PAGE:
Some examples of white tea include:

  • White Peony (Bai Mudan)
  • Silver Needle
  • Shou Mei

Black Tea

The most common type of tea by far is black tea. There are hundreds of thousands of varieties of black tea, and each of them vary slightly in taste, color, and other characteristics. It can take some time to find the right one for you.

Black tea contains a significant amount of caffeine, about 45 mg, which is comparable to half a cup of black coffee. Because of this, it’s enjoyed for breakfast more than any other type of tea. Black tea has a naturally bitter taste, so many tea lovers enjoy adding extras to improve the flavor. You can add cream or milk, honey, sugar, and even cinnamon to bring out the best in black tea.

Some examples of black tea include:

  • Earl Grey
  • Scottish/English/Irish Breakfast
  • Darjeeling
  • Assam


Matcha is a Japanese green tea made from finely ground tea leaves which resemble a light green powder. Although matcha has been enjoyed for centuries, in recent years it became trending in the U.S., and as a result can now be found in most coffee and tea shops across the country. Matcha tea is often praised for its unique health benefits.

Because it’s so densely concentrated, matcha tea contains anywhere from 38 – 176 mg of caffeine per cup, far exceeding the caffeine content of a cup of coffee. However, the feeling behind that caffeine is often described very differently than your typical coffee buzz. 

People who drink matcha often say that the energy boost isn’t a short, fleeting burst of energy like the kind coffee delivers – but is rather a slow-burning, sustainable source of energy which lasts all day and doesn’t set you up for a crash.

The Best Source of Caffeine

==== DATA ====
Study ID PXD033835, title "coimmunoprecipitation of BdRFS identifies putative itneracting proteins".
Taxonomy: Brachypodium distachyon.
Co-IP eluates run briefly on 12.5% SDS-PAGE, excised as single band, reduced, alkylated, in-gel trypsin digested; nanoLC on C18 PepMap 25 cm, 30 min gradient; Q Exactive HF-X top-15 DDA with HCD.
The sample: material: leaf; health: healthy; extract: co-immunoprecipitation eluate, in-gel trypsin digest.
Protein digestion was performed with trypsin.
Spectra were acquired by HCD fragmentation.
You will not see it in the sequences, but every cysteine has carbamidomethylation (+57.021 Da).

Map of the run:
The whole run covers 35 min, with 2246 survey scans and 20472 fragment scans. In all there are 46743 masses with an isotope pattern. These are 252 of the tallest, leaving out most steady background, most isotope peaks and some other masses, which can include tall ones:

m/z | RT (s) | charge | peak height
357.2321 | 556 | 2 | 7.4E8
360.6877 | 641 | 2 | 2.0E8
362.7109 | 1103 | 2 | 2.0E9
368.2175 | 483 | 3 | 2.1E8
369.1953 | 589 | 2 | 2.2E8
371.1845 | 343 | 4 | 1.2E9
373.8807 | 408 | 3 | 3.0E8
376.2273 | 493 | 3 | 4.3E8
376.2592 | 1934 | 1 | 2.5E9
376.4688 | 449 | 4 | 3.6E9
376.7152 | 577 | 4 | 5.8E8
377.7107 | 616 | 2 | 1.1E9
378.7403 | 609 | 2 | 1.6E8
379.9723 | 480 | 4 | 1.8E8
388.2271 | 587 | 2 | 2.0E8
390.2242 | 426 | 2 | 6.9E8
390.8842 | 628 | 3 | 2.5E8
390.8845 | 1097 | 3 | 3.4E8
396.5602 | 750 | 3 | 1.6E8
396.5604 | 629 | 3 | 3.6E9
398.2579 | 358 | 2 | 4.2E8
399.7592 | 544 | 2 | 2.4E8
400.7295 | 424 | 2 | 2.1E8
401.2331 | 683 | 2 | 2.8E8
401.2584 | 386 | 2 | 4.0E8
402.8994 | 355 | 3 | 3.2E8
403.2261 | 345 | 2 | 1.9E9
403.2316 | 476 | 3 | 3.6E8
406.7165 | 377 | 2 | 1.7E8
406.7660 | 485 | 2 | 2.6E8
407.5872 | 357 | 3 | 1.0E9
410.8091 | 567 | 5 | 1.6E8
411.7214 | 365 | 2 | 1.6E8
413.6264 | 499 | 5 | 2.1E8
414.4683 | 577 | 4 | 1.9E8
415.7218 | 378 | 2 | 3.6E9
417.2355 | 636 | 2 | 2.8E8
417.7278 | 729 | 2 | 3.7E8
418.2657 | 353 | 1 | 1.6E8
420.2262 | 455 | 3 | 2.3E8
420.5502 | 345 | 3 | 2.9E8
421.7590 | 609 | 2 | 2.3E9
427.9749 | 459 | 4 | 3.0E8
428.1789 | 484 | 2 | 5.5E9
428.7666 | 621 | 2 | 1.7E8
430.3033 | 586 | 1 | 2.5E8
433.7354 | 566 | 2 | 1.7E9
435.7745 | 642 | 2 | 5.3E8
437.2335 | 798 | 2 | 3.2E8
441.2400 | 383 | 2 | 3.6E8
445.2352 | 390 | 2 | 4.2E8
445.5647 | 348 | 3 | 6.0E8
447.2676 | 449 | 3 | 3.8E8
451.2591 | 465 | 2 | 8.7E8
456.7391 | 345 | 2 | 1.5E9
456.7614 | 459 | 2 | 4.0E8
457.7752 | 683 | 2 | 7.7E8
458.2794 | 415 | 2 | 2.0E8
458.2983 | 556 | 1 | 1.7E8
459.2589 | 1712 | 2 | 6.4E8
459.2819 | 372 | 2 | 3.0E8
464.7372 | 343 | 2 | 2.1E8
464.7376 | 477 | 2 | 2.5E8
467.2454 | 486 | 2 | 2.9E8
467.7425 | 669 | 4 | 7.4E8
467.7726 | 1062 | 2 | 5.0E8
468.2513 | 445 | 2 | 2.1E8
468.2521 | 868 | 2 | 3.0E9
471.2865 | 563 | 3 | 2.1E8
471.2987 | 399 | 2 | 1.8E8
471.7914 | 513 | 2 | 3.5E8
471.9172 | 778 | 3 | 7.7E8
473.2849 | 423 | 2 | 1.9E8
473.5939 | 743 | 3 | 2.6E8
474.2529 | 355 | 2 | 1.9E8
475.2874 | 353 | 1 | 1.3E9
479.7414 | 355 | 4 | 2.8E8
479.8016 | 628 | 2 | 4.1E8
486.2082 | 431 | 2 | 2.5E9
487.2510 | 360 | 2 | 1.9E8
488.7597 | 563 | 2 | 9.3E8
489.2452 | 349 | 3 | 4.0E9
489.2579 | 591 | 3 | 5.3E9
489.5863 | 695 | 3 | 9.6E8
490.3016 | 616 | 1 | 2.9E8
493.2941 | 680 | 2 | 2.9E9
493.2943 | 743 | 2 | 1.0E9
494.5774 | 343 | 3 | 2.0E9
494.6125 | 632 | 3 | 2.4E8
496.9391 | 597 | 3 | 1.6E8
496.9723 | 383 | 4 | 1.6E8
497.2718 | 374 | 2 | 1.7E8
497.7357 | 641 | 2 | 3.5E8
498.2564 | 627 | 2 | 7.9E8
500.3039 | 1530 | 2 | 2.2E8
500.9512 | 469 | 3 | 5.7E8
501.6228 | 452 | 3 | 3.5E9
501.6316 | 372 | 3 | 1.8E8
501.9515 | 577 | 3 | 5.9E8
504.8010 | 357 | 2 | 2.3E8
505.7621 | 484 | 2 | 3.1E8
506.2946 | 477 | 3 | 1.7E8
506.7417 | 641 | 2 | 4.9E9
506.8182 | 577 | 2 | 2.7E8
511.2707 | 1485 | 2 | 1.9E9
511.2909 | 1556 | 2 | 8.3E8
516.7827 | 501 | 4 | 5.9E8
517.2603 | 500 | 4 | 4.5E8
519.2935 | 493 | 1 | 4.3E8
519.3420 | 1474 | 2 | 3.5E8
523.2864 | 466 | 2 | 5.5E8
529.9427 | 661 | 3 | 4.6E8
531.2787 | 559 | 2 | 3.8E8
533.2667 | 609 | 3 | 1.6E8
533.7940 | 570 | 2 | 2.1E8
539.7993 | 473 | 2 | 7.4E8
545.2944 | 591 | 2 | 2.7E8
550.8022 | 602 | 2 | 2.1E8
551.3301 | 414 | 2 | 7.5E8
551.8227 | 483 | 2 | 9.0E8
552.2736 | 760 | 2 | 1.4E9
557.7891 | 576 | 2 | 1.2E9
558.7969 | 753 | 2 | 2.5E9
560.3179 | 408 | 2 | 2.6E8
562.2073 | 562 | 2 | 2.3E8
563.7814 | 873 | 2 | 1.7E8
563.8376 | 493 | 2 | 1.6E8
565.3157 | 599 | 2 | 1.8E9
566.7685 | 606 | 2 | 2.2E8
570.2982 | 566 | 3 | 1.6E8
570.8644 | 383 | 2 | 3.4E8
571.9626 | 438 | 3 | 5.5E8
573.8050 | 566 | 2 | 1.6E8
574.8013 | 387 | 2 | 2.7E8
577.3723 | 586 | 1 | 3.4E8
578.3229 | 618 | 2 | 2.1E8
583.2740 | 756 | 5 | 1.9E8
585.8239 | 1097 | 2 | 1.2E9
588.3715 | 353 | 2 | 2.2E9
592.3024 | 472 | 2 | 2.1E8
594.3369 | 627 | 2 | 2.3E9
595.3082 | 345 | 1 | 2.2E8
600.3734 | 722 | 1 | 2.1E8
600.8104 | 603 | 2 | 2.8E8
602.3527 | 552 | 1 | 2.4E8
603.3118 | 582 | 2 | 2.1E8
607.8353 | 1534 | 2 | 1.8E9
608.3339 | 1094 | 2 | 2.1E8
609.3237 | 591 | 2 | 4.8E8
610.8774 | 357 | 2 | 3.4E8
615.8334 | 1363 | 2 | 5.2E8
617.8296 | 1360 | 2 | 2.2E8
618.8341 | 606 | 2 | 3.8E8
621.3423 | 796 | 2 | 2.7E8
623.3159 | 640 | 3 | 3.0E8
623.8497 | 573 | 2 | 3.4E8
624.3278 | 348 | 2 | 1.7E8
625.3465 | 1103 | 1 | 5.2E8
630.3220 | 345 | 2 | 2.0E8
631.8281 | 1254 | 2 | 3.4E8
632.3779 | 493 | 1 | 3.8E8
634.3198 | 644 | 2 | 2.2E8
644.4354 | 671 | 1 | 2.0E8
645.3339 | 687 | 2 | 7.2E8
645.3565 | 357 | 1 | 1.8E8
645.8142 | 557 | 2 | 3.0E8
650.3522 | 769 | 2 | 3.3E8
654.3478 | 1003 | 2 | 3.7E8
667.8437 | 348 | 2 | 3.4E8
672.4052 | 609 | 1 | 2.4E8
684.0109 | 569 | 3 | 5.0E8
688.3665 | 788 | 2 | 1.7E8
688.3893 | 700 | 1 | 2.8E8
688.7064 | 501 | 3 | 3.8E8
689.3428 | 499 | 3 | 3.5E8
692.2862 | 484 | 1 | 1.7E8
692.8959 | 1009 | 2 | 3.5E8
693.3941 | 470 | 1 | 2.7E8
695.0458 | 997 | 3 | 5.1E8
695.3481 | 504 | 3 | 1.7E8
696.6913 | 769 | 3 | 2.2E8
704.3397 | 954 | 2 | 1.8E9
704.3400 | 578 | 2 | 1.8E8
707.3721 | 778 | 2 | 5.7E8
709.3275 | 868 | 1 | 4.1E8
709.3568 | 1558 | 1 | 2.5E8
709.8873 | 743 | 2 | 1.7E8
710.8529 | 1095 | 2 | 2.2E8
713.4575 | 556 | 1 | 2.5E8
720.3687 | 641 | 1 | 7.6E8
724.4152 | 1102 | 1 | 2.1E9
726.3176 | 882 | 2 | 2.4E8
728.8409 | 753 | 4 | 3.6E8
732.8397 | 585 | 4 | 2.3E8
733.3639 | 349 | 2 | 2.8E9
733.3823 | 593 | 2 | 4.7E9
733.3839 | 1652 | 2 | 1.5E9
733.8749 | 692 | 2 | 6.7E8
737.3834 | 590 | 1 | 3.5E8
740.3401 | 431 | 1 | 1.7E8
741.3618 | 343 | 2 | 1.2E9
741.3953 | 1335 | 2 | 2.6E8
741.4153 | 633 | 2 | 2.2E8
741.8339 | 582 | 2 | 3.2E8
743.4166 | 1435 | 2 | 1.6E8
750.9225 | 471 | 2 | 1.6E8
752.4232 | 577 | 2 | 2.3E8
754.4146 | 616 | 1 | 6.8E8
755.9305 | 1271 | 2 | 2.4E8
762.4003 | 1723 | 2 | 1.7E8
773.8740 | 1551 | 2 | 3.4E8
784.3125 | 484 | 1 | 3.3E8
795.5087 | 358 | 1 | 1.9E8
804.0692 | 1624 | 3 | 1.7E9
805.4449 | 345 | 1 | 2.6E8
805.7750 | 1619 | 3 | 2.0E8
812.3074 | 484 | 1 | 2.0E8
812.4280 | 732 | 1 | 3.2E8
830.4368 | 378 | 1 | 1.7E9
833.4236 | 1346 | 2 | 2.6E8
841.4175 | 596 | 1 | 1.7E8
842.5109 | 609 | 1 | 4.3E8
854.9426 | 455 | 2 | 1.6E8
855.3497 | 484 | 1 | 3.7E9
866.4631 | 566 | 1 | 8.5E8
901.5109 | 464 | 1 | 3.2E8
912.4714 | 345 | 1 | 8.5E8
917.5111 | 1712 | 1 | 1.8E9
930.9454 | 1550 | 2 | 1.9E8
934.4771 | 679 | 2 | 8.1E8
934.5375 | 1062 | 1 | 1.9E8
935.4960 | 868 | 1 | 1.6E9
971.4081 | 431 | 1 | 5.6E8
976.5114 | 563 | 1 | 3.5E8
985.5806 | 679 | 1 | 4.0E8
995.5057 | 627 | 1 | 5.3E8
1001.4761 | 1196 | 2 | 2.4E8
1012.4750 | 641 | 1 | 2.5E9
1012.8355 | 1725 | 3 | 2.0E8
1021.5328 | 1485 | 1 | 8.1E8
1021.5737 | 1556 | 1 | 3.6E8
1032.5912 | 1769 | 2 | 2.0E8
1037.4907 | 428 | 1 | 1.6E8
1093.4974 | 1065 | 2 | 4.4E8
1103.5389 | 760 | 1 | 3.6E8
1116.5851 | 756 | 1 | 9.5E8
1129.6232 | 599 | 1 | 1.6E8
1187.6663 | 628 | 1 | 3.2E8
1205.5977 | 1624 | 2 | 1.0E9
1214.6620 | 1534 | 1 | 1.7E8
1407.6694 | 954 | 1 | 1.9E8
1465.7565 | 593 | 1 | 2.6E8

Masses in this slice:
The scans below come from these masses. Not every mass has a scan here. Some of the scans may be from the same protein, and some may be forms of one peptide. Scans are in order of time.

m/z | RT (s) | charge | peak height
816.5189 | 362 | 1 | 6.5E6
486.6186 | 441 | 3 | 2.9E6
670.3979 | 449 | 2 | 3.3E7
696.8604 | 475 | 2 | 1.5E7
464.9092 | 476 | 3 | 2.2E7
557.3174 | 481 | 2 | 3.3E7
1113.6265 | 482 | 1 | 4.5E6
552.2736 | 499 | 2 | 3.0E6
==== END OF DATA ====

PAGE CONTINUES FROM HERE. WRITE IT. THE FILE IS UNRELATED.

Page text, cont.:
If you’re seeking a healthier alternative to your morning coffee, matcha is undoubtedly the way to go. The caffeine content in matcha has a longer lifespan than the caffeine in coffee, without the crash. You can even order it at most coffee shops just like you would order your morning coffee.

Matcha has other perks, too. It’s great for your overall health and has been credited for weight loss in regular consumers. It’s also very easy to make – all you need is matcha powder and hot water, and any fixings you may want to throw in.

Although other caffeinated teas have their own benefits, if you’re looking at caffeine content alone, matcha definitely takes the cake. Be warned though, matcha has a somewhat bitter, earthy flavor which can be an acquired taste. Brace your taste buds if it’s something you’re not used to!

Start Your Day Right

Whether you’re looking for a sweeter, milder tea or something intense that will get you through the day, the perfect tea for you is out there somewhere. Understanding the caffeine content in different types of tea can help you make a more educated choice, which will set your day up for success.